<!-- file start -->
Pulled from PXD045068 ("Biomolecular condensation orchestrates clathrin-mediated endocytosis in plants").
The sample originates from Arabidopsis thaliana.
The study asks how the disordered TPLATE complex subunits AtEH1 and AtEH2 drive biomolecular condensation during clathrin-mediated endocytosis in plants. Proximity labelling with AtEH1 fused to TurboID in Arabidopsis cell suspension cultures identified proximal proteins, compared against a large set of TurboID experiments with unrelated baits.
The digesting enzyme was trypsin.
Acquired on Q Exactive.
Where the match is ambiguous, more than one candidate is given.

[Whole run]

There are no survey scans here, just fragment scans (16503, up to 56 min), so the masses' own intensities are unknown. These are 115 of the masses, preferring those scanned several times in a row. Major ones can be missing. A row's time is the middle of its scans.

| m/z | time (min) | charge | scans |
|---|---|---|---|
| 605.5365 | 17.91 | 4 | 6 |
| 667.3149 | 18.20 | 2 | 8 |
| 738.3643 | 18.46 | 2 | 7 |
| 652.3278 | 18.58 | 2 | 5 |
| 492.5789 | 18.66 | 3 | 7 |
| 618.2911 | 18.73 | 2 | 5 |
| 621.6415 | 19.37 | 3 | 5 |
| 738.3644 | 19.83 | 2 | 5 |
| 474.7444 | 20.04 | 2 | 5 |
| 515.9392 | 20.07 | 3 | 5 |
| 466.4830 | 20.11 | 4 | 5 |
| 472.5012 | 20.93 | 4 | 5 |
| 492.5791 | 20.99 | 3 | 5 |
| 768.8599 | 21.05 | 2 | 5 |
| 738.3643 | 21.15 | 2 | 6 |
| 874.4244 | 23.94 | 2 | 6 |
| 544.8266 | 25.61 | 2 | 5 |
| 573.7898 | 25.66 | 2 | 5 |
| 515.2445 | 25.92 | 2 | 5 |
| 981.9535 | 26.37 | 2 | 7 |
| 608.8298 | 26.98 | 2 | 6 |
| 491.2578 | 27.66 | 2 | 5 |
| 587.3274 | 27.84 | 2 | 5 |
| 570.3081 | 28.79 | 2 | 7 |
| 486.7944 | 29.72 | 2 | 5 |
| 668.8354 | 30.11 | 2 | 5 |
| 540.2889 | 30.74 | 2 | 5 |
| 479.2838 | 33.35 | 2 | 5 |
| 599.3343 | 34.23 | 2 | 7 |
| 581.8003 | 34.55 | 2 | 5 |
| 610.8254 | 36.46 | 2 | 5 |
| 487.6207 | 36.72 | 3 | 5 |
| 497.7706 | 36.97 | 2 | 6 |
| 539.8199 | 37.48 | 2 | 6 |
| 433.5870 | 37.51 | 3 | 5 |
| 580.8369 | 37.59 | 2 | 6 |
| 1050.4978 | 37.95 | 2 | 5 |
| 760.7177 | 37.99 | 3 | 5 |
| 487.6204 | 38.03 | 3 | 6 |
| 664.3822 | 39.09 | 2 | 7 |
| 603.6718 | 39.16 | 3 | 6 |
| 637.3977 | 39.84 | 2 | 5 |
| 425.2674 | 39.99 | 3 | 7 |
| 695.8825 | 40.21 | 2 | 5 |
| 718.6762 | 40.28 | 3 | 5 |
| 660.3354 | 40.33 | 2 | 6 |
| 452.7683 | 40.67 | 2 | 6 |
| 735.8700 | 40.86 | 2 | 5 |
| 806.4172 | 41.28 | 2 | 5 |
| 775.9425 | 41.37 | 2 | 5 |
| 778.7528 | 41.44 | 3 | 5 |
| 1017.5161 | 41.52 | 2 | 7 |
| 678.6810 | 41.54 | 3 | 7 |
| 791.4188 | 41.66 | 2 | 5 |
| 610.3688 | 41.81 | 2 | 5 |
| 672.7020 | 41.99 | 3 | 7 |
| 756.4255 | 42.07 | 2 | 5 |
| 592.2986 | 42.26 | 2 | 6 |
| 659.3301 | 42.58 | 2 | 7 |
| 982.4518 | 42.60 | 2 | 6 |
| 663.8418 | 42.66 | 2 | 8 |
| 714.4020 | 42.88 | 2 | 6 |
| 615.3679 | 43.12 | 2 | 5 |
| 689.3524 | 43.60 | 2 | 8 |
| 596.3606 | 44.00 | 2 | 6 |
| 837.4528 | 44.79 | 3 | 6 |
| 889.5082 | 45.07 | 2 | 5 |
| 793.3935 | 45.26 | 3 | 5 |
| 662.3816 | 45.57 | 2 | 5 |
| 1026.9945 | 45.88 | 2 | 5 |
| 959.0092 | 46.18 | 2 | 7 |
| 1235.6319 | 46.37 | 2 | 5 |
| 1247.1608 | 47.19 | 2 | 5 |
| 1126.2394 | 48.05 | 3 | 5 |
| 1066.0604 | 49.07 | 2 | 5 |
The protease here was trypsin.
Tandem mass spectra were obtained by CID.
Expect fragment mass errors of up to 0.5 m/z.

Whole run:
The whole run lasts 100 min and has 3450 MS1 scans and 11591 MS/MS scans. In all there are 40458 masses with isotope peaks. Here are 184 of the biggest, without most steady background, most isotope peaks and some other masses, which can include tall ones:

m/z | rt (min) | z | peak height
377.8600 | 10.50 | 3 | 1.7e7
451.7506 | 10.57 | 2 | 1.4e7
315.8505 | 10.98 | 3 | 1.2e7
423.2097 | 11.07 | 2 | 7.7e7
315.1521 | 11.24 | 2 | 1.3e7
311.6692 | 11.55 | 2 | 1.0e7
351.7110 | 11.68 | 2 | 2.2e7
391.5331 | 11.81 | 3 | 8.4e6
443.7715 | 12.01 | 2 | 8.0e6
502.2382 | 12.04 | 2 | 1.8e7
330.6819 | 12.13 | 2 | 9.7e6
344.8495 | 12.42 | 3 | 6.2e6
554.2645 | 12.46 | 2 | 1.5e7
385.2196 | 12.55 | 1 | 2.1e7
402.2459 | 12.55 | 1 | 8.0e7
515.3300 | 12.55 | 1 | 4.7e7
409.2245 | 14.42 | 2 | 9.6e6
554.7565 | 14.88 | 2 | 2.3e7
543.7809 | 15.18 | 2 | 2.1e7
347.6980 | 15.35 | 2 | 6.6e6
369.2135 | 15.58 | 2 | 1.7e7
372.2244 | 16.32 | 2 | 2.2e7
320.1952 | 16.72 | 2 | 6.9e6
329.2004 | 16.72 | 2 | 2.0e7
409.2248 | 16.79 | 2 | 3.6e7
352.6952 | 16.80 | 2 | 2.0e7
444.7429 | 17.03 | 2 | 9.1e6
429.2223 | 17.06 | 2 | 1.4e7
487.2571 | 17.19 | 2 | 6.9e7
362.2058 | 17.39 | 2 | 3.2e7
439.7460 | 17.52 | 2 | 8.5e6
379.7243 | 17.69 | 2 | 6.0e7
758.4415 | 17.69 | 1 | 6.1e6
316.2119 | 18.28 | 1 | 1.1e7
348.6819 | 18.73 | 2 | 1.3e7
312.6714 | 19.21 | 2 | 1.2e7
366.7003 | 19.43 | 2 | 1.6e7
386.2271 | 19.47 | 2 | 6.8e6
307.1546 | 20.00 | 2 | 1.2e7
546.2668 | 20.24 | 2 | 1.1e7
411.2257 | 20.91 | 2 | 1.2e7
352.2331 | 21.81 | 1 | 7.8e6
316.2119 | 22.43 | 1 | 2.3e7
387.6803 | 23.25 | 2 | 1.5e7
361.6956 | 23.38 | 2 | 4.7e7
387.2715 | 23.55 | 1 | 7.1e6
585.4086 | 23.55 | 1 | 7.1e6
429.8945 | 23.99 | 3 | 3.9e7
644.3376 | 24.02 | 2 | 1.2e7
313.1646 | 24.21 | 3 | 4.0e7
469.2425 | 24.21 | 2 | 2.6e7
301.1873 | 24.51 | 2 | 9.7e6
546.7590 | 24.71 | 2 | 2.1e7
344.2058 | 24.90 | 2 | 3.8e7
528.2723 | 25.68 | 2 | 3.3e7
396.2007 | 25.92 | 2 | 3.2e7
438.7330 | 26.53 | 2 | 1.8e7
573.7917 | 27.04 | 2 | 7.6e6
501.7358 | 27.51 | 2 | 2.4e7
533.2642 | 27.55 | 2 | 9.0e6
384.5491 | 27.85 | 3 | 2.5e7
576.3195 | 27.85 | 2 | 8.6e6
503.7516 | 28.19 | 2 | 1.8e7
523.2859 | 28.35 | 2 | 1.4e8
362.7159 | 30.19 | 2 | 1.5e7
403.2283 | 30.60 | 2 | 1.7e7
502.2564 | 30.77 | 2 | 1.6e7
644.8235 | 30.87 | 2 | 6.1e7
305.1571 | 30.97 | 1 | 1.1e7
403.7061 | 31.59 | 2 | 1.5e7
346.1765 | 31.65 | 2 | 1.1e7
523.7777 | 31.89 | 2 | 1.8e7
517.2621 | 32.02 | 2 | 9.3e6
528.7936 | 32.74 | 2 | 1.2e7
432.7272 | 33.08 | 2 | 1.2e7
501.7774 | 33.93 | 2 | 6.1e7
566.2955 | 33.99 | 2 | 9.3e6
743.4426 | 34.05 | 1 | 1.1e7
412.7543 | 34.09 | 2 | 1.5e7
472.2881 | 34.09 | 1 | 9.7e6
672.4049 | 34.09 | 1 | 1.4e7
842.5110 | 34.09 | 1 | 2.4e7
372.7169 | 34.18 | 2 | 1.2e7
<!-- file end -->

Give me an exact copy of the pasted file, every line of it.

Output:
Pulled from PXD045068 ("Biomolecular condensation orchestrates clathrin-mediated endocytosis in plants").
The sample originates from Arabidopsis thaliana.
The study asks how the disordered TPLATE complex subunits AtEH1 and AtEH2 drive biomolecular condensation during clathrin-mediated endocytosis in plants. Proximity labelling with AtEH1 fused to TurboID in Arabidopsis cell suspension cultures identified proximal proteins, compared against a large set of TurboID experiments with unrelated baits.
The digesting enzyme was trypsin.
Acquired on Q Exactive.
Where the match is ambiguous, more than one candidate is given.

[Whole run]

There are no survey scans here, just fragment scans (16503, up to 56 min), so the masses' own intensities are unknown. These are 115 of the masses, preferring those scanned several times in a row. Major ones can be missing. A row's time is the middle of its scans.

| m/z | time (min) | charge | scans |
|---|---|---|---|
| 605.5365 | 17.91 | 4 | 6 |
| 667.3149 | 18.20 | 2 | 8 |
| 738.3643 | 18.46 | 2 | 7 |
| 652.3278 | 18.58 | 2 | 5 |
| 492.5789 | 18.66 | 3 | 7 |
| 618.2911 | 18.73 | 2 | 5 |
| 621.6415 | 19.37 | 3 | 5 |
| 738.3644 | 19.83 | 2 | 5 |
| 474.7444 | 20.04 | 2 | 5 |
| 515.9392 | 20.07 | 3 | 5 |
| 466.4830 | 20.11 | 4 | 5 |
| 472.5012 | 20.93 | 4 | 5 |
| 492.5791 | 20.99 | 3 | 5 |
| 768.8599 | 21.05 | 2 | 5 |
| 738.3643 | 21.15 | 2 | 6 |
| 874.4244 | 23.94 | 2 | 6 |
| 544.8266 | 25.61 | 2 | 5 |
| 573.7898 | 25.66 | 2 | 5 |
| 515.2445 | 25.92 | 2 | 5 |
| 981.9535 | 26.37 | 2 | 7 |
| 608.8298 | 26.98 | 2 | 6 |
| 491.2578 | 27.66 | 2 | 5 |
| 587.3274 | 27.84 | 2 | 5 |
| 570.3081 | 28.79 | 2 | 7 |
| 486.7944 | 29.72 | 2 | 5 |
| 668.8354 | 30.11 | 2 | 5 |
| 540.2889 | 30.74 | 2 | 5 |
| 479.2838 | 33.35 | 2 | 5 |
| 599.3343 | 34.23 | 2 | 7 |
| 581.8003 | 34.55 | 2 | 5 |
| 610.8254 | 36.46 | 2 | 5 |
| 487.6207 | 36.72 | 3 | 5 |
| 497.7706 | 36.97 | 2 | 6 |
| 539.8199 | 37.48 | 2 | 6 |
| 433.5870 | 37.51 | 3 | 5 |
| 580.8369 | 37.59 | 2 | 6 |
| 1050.4978 | 37.95 | 2 | 5 |
| 760.7177 | 37.99 | 3 | 5 |
| 487.6204 | 38.03 | 3 | 6 |
| 664.3822 | 39.09 | 2 | 7 |
| 603.6718 | 39.16 | 3 | 6 |
| 637.3977 | 39.84 | 2 | 5 |
| 425.2674 | 39.99 | 3 | 7 |
| 695.8825 | 40.21 | 2 | 5 |
| 718.6762 | 40.28 | 3 | 5 |
| 660.3354 | 40.33 | 2 | 6 |
| 452.7683 | 40.67 | 2 | 6 |
| 735.8700 | 40.86 | 2 | 5 |
| 806.4172 | 41.28 | 2 | 5 |
| 775.9425 | 41.37 | 2 | 5 |
| 778.7528 | 41.44 | 3 | 5 |
| 1017.5161 | 41.52 | 2 | 7 |
| 678.6810 | 41.54 | 3 | 7 |
| 791.4188 | 41.66 | 2 | 5 |
| 610.3688 | 41.81 | 2 | 5 |
| 672.7020 | 41.99 | 3 | 7 |
| 756.4255 | 42.07 | 2 | 5 |
| 592.2986 | 42.26 | 2 | 6 |
| 659.3301 | 42.58 | 2 | 7 |
| 982.4518 | 42.60 | 2 | 6 |
| 663.8418 | 42.66 | 2 | 8 |
| 714.4020 | 42.88 | 2 | 6 |
| 615.3679 | 43.12 | 2 | 5 |
| 689.3524 | 43.60 | 2 | 8 |
| 596.3606 | 44.00 | 2 | 6 |
| 837.4528 | 44.79 | 3 | 6 |
| 889.5082 | 45.07 | 2 | 5 |
| 793.3935 | 45.26 | 3 | 5 |
| 662.3816 | 45.57 | 2 | 5 |
| 1026.9945 | 45.88 | 2 | 5 |
| 959.0092 | 46.18 | 2 | 7 |
| 1235.6319 | 46.37 | 2 | 5 |
| 1247.1608 | 47.19 | 2 | 5 |
| 1126.2394 | 48.05 | 3 | 5 |
| 1066.0604 | 49.07 | 2 | 5 |
The protease here was trypsin.
Tandem mass spectra were obtained by CID.
Expect fragment mass errors of up to 0.5 m/z.

Whole run:
The whole run lasts 100 min and has 3450 MS1 scans and 11591 MS/MS scans. In all there are 40458 masses with isotope peaks. Here are 184 of the biggest, without most steady background, most isotope peaks and some other masses, which can include tall ones:

m/z | rt (min) | z | peak height
377.8600 | 10.50 | 3 | 1.7e7
451.7506 | 10.57 | 2 | 1.4e7
315.8505 | 10.98 | 3 | 1.2e7
423.2097 | 11.07 | 2 | 7.7e7
315.1521 | 11.24 | 2 | 1.3e7
311.6692 | 11.55 | 2 | 1.0e7
351.7110 | 11.68 | 2 | 2.2e7
391.5331 | 11.81 | 3 | 8.4e6
443.7715 | 12.01 | 2 | 8.0e6
502.2382 | 12.04 | 2 | 1.8e7
330.6819 | 12.13 | 2 | 9.7e6
344.8495 | 12.42 | 3 | 6.2e6
554.2645 | 12.46 | 2 | 1.5e7
385.2196 | 12.55 | 1 | 2.1e7
402.2459 | 12.55 | 1 | 8.0e7
515.3300 | 12.55 | 1 | 4.7e7
409.2245 | 14.42 | 2 | 9.6e6
554.7565 | 14.88 | 2 | 2.3e7
543.7809 | 15.18 | 2 | 2.1e7
347.6980 | 15.35 | 2 | 6.6e6
369.2135 | 15.58 | 2 | 1.7e7
372.2244 | 16.32 | 2 | 2.2e7
320.1952 | 16.72 | 2 | 6.9e6
329.2004 | 16.72 | 2 | 2.0e7
409.2248 | 16.79 | 2 | 3.6e7
352.6952 | 16.80 | 2 | 2.0e7
444.7429 | 17.03 | 2 | 9.1e6
429.2223 | 17.06 | 2 | 1.4e7
487.2571 | 17.19 | 2 | 6.9e7
362.2058 | 17.39 | 2 | 3.2e7
439.7460 | 17.52 | 2 | 8.5e6
379.7243 | 17.69 | 2 | 6.0e7
758.4415 | 17.69 | 1 | 6.1e6
316.2119 | 18.28 | 1 | 1.1e7
348.6819 | 18.73 | 2 | 1.3e7
312.6714 | 19.21 | 2 | 1.2e7
366.7003 | 19.43 | 2 | 1.6e7
386.2271 | 19.47 | 2 | 6.8e6
307.1546 | 20.00 | 2 | 1.2e7
546.2668 | 20.24 | 2 | 1.1e7
411.2257 | 20.91 | 2 | 1.2e7
352.2331 | 21.81 | 1 | 7.8e6
316.2119 | 22.43 | 1 | 2.3e7
387.6803 | 23.25 | 2 | 1.5e7
361.6956 | 23.38 | 2 | 4.7e7
387.2715 | 23.55 | 1 | 7.1e6
585.4086 | 23.55 | 1 | 7.1e6
429.8945 | 23.99 | 3 | 3.9e7
644.3376 | 24.02 | 2 | 1.2e7
313.1646 | 24.21 | 3 | 4.0e7
469.2425 | 24.21 | 2 | 2.6e7
301.1873 | 24.51 | 2 | 9.7e6
546.7590 | 24.71 | 2 | 2.1e7
344.2058 | 24.90 | 2 | 3.8e7
528.2723 | 25.68 | 2 | 3.3e7
396.2007 | 25.92 | 2 | 3.2e7
438.7330 | 26.53 | 2 | 1.8e7
573.7917 | 27.04 | 2 | 7.6e6
501.7358 | 27.51 | 2 | 2.4e7
533.2642 | 27.55 | 2 | 9.0e6
384.5491 | 27.85 | 3 | 2.5e7
576.3195 | 27.85 | 2 | 8.6e6
503.7516 | 28.19 | 2 | 1.8e7
523.2859 | 28.35 | 2 | 1.4e8
362.7159 | 30.19 | 2 | 1.5e7
403.2283 | 30.60 | 2 | 1.7e7
502.2564 | 30.77 | 2 | 1.6e7
644.8235 | 30.87 | 2 | 6.1e7
305.1571 | 30.97 | 1 | 1.1e7
403.7061 | 31.59 | 2 | 1.5e7
346.1765 | 31.65 | 2 | 1.1e7
523.7777 | 31.89 | 2 | 1.8e7
517.2621 | 32.02 | 2 | 9.3e6
528.7936 | 32.74 | 2 | 1.2e7
432.7272 | 33.08 | 2 | 1.2e7
501.7774 | 33.93 | 2 | 6.1e7
566.2955 | 33.99 | 2 | 9.3e6
743.4426 | 34.05 | 1 | 1.1e7
412.7543 | 34.09 | 2 | 1.5e7
472.2881 | 34.09 | 1 | 9.7e6
672.4049 | 34.09 | 1 | 1.4e7
842.5110 | 34.09 | 1 | 2.4e7
372.7169 | 34.18 | 2 | 1.2e7